The first part of the survey assessed the members most recent photog-raphy site visit, and the second part asked about travel habits, site prefer-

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    ences, and general opinions about wildlife photogra-phy. The survey allowed photographers to comment on trips to public parks in addition to the private sites.

    These photographers favorite site features were natural settings with few people and no man-made noise. Having plenty of time to devote to photograph-ing wildlife ranked very high on their lists, as did wildlife conservation, natural scenic beauty of the landscape, and having a variety of birds and animals to photograph (see Table 1). There were also comments on the desirability of a site where hunting was not allowed (77% of the respondents said they were nonhunters). However, those who paid to photograph at sites with hunting were equally satisfied with their experience.

    NANPA Respondents Average Annual Photography Trips (past 12 months)

    3 trips to Texas

    14 trips to other states

    0 trips to Mexico

    2 trips outside U.S. and Mexico

    5.9 days per trip

    Traveled with 2 other photographers and 1 nonphotographer

    Spent $638 per trip

    Table 1. Choosing a site (202 Respondents)Question: Choosing a place to visit is based on many factors. Please

    indicate how IMPORTANT the following characteristics are when you are making a decision to go photographing. Select the number to indicate your rating. All characteristics in this table refer to the following scale:

    1 = Not at All Important; 4 = Neutral; 7 = Extremely Important

    Wildlife conservation practiced at site 5.89

    Other wildlife to photograph 5.68

    Scenic beauty of area in general 5.47

    Variety of birds to photograph 5.32

    Ability to stay overnight at site location 5.01

    Large water features at site (e.g., lakes, oceans, wetlands) 5.00

    Close to other public or private photography sites 4.88

    Mountains or extremely varied topography 4.85

    Rare or endemic bird at site 4.59

    Availability of local host to give advice 4.25

    Opportunity to photograph at night 4.05

    Comfortable climate at time of trip 4.03

    Availability of dining options 3.71

    Ability to drive right up to blind/photo site 3.69

    Quaint small towns near site 3.50

    Availability of private guides for hire 3.36

    Availability of high-quality hotels/motels 3.34

    Availability of bed and breakfasts; unique lodging 3.26

    Availability of primitive camping 3.15

    Availability of recreational vehicle camping 2.82

    For both public and private lands, most comments on undesirable features were related to traffic, long drives, rain, and bad weather. Multiple photographers comment-ed that excessive heat and humidity were a problem. A few respondents said there was not as great a variety of wildlife or as much wildlife activity as expected, but many expressed pleasant surprise at the number and variety of animals they saw and were able to photograph. This survey did not provide enough data to determine differences in experiences between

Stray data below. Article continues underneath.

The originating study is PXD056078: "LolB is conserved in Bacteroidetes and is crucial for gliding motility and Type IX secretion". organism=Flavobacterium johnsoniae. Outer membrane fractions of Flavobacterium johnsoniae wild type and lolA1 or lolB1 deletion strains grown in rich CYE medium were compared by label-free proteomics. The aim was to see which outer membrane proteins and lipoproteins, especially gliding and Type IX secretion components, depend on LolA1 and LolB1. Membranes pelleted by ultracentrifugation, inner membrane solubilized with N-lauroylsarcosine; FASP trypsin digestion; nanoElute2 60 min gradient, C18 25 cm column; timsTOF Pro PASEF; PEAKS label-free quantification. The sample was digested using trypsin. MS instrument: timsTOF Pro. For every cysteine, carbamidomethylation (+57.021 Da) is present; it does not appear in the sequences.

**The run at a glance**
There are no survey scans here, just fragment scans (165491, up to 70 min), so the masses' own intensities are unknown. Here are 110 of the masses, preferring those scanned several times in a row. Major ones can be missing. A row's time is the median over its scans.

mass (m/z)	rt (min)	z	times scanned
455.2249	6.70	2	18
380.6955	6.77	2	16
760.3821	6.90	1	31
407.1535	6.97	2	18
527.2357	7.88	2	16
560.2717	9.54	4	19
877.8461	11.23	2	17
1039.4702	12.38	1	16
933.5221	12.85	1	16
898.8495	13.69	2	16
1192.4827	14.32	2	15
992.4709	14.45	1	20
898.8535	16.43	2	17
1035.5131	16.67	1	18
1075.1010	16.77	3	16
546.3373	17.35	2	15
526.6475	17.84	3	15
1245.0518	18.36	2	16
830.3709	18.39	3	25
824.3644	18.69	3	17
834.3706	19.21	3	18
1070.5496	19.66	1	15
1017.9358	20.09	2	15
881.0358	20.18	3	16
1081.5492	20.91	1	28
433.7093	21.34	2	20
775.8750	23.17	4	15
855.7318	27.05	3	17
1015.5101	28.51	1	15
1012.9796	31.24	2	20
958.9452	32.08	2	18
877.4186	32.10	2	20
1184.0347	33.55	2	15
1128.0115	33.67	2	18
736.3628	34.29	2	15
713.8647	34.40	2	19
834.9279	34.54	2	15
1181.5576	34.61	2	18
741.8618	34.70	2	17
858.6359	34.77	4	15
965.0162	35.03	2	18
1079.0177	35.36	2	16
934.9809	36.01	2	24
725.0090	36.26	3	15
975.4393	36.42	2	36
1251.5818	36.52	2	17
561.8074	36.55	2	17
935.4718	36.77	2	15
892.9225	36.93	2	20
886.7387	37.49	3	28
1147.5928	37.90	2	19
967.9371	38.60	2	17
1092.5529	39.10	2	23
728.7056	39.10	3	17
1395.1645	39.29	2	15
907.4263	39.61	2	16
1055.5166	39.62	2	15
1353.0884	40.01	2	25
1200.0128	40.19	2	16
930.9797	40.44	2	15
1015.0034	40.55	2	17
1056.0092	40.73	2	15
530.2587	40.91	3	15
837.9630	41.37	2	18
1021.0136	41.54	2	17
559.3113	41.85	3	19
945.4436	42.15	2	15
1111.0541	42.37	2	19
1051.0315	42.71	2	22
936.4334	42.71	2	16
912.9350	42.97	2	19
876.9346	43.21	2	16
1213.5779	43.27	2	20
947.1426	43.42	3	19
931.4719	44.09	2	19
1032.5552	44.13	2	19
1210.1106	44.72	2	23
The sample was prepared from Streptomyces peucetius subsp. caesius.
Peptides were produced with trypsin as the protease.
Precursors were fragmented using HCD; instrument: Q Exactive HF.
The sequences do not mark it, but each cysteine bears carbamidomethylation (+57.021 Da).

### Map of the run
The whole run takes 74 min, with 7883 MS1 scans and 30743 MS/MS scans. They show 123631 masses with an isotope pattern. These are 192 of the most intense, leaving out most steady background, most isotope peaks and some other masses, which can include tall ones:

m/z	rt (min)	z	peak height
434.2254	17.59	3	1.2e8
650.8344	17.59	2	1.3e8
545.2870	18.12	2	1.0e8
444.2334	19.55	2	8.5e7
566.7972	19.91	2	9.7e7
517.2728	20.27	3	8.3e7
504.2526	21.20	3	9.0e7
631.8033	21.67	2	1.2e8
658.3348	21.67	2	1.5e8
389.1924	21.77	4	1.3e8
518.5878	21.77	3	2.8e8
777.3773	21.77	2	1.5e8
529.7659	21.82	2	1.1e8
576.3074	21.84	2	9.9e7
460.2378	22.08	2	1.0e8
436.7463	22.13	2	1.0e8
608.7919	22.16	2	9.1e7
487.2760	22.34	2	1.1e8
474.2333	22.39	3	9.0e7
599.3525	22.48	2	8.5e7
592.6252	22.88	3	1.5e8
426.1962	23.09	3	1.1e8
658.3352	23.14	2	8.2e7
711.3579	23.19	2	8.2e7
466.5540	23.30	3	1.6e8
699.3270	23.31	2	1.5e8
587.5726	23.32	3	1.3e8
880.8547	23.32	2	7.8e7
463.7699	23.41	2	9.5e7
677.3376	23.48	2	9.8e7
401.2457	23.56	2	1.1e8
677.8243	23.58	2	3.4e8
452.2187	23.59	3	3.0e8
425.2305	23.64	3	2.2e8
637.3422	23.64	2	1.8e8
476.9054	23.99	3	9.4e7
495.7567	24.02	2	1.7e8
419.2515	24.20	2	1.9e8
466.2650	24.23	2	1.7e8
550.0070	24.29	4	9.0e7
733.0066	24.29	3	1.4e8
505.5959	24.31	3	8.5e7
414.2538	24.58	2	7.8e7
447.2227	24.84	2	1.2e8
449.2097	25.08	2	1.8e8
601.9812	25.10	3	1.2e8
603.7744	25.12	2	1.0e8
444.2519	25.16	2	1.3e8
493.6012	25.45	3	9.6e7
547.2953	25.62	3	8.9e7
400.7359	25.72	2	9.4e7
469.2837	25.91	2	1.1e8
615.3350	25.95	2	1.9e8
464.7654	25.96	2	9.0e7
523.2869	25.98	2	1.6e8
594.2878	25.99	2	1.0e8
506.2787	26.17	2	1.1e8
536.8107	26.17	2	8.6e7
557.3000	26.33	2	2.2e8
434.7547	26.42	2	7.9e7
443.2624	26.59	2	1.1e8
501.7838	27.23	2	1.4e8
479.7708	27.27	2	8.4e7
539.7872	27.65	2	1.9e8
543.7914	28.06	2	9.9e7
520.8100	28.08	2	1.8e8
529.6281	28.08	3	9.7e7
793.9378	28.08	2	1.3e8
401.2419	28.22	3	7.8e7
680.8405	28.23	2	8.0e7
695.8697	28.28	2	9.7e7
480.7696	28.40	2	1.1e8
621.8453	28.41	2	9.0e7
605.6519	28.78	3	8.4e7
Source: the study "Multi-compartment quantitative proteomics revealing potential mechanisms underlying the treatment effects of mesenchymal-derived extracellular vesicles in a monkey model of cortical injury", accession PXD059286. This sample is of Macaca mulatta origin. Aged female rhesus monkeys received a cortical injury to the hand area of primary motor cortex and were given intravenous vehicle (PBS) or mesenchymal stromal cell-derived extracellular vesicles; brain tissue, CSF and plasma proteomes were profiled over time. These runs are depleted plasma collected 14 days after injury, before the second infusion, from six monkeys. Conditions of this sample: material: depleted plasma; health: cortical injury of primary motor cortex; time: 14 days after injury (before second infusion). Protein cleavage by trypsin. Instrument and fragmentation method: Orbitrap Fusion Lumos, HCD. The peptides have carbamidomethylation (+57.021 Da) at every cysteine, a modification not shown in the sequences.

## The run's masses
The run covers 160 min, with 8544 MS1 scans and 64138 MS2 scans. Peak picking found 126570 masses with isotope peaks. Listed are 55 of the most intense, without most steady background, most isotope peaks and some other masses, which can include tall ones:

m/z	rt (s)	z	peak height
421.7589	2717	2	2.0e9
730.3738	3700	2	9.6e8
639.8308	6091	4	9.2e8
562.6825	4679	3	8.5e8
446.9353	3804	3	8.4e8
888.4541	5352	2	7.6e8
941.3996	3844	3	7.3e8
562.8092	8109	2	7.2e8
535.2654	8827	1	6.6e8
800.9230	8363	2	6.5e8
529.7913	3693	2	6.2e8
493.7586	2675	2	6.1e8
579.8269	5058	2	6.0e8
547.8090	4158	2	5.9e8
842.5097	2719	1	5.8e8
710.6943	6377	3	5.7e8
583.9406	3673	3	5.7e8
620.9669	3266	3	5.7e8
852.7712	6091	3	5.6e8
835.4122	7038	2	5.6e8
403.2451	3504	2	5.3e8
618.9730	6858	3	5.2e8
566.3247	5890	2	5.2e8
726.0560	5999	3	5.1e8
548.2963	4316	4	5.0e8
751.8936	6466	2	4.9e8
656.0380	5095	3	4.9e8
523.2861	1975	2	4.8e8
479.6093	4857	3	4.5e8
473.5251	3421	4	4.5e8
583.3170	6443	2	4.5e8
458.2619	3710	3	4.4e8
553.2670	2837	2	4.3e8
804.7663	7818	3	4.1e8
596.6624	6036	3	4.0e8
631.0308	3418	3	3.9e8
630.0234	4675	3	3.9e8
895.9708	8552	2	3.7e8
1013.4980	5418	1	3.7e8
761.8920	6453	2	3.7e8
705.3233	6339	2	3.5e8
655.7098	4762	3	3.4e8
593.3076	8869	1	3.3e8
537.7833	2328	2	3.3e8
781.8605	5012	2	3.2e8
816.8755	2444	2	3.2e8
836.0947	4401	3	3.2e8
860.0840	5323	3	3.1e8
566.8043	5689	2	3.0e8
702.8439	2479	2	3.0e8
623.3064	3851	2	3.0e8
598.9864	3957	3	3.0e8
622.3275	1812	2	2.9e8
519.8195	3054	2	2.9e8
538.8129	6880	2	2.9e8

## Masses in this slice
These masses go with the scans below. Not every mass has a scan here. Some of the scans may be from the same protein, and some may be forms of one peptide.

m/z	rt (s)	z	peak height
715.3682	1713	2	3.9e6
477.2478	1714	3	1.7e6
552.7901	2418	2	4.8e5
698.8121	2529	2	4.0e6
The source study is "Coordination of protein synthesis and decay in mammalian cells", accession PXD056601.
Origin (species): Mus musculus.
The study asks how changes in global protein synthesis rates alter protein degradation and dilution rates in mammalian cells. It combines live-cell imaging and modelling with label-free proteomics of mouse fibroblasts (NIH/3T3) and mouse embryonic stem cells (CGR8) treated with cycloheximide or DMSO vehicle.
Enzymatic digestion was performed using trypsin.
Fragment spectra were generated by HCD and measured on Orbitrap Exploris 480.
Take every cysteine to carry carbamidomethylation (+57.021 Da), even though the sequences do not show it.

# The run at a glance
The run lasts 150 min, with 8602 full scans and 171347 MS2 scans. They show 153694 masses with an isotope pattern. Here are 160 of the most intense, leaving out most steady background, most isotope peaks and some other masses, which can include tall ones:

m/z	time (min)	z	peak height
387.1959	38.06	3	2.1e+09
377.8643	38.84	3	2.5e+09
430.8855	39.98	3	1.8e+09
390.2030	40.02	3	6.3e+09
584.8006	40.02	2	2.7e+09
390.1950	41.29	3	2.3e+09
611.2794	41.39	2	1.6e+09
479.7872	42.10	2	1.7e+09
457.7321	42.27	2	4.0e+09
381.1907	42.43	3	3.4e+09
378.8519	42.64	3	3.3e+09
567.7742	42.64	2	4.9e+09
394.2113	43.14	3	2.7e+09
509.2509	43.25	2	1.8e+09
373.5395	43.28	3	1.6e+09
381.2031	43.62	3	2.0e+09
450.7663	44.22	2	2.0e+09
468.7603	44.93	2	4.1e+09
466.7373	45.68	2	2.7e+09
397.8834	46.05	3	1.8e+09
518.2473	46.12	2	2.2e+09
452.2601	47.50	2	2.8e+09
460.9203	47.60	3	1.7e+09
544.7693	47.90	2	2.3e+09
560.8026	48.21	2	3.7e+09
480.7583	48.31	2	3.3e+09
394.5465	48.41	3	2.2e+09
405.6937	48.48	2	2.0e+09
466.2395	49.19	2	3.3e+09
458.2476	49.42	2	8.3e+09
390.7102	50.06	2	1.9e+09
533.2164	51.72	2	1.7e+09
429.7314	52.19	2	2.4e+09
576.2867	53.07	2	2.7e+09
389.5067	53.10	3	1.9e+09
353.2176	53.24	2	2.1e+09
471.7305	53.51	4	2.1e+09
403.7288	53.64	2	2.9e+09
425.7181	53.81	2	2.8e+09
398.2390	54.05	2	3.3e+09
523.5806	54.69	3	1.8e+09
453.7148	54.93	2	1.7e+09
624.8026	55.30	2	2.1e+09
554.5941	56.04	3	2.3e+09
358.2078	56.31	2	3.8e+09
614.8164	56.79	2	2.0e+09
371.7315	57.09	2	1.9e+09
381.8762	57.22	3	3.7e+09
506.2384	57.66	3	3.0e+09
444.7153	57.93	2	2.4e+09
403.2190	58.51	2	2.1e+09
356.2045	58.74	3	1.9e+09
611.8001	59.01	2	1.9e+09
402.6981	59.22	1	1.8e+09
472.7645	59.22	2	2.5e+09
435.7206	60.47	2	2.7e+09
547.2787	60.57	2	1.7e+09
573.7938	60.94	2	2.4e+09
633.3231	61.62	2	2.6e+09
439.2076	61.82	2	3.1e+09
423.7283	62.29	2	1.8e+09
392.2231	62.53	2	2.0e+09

NANPA Respondents Demographics

    96% white/Anglo

    72% married

    58% household income above $80,000

    77% nonhunters

    Average age: 55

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    public lands and private lands, but the satisfaction of paying customers indicates a higher-quality experience on private lands.

    Photographer satisfaction with a previous trip had an average rating of 5.5 out of 7, with only 13% giving an unfavorable rating (for all sites, both public and private). Although 51% of the respondents said they had not previously been to the site they evaluated, most (80%) said they intended to revisit that site.

    March and April were the months most NANPA photographers (24% and 29%, respectively) said they preferred to travel to Texas for wildlife photography, although 40% said they would consider any month.

    Here are some other features in which NANPA photographers ex-pressed interest:

    48% of respondents said that they choose a photography location based on the presence of a specific animal.82% said they would make a special trip to photograph predators such as coyotes and bobcats.73% said they would photograph at night. Respondents did not seem to care about the size of the site as long as they felt they could get good photographs.

    Blinds, Feeders, and Water: Amenities Photographers WantJust over half of the NANPA photographers surveyed said one of the

    reasons they would pay to photograph wildlife on private property was for the use of a permanent blind with feeders and water to attract birds and mammals (see Table 2).

    For both groups of photographers, being able to drive right up to the blind/photo site ranked about medium in importance, along with other site features such as a rainproof blind, a blind large enough to accommo-date other photographers, and restrooms nearby (see Table 3.)Table 2. Marketable amenities (202 Respondents)Question: For which of the following rea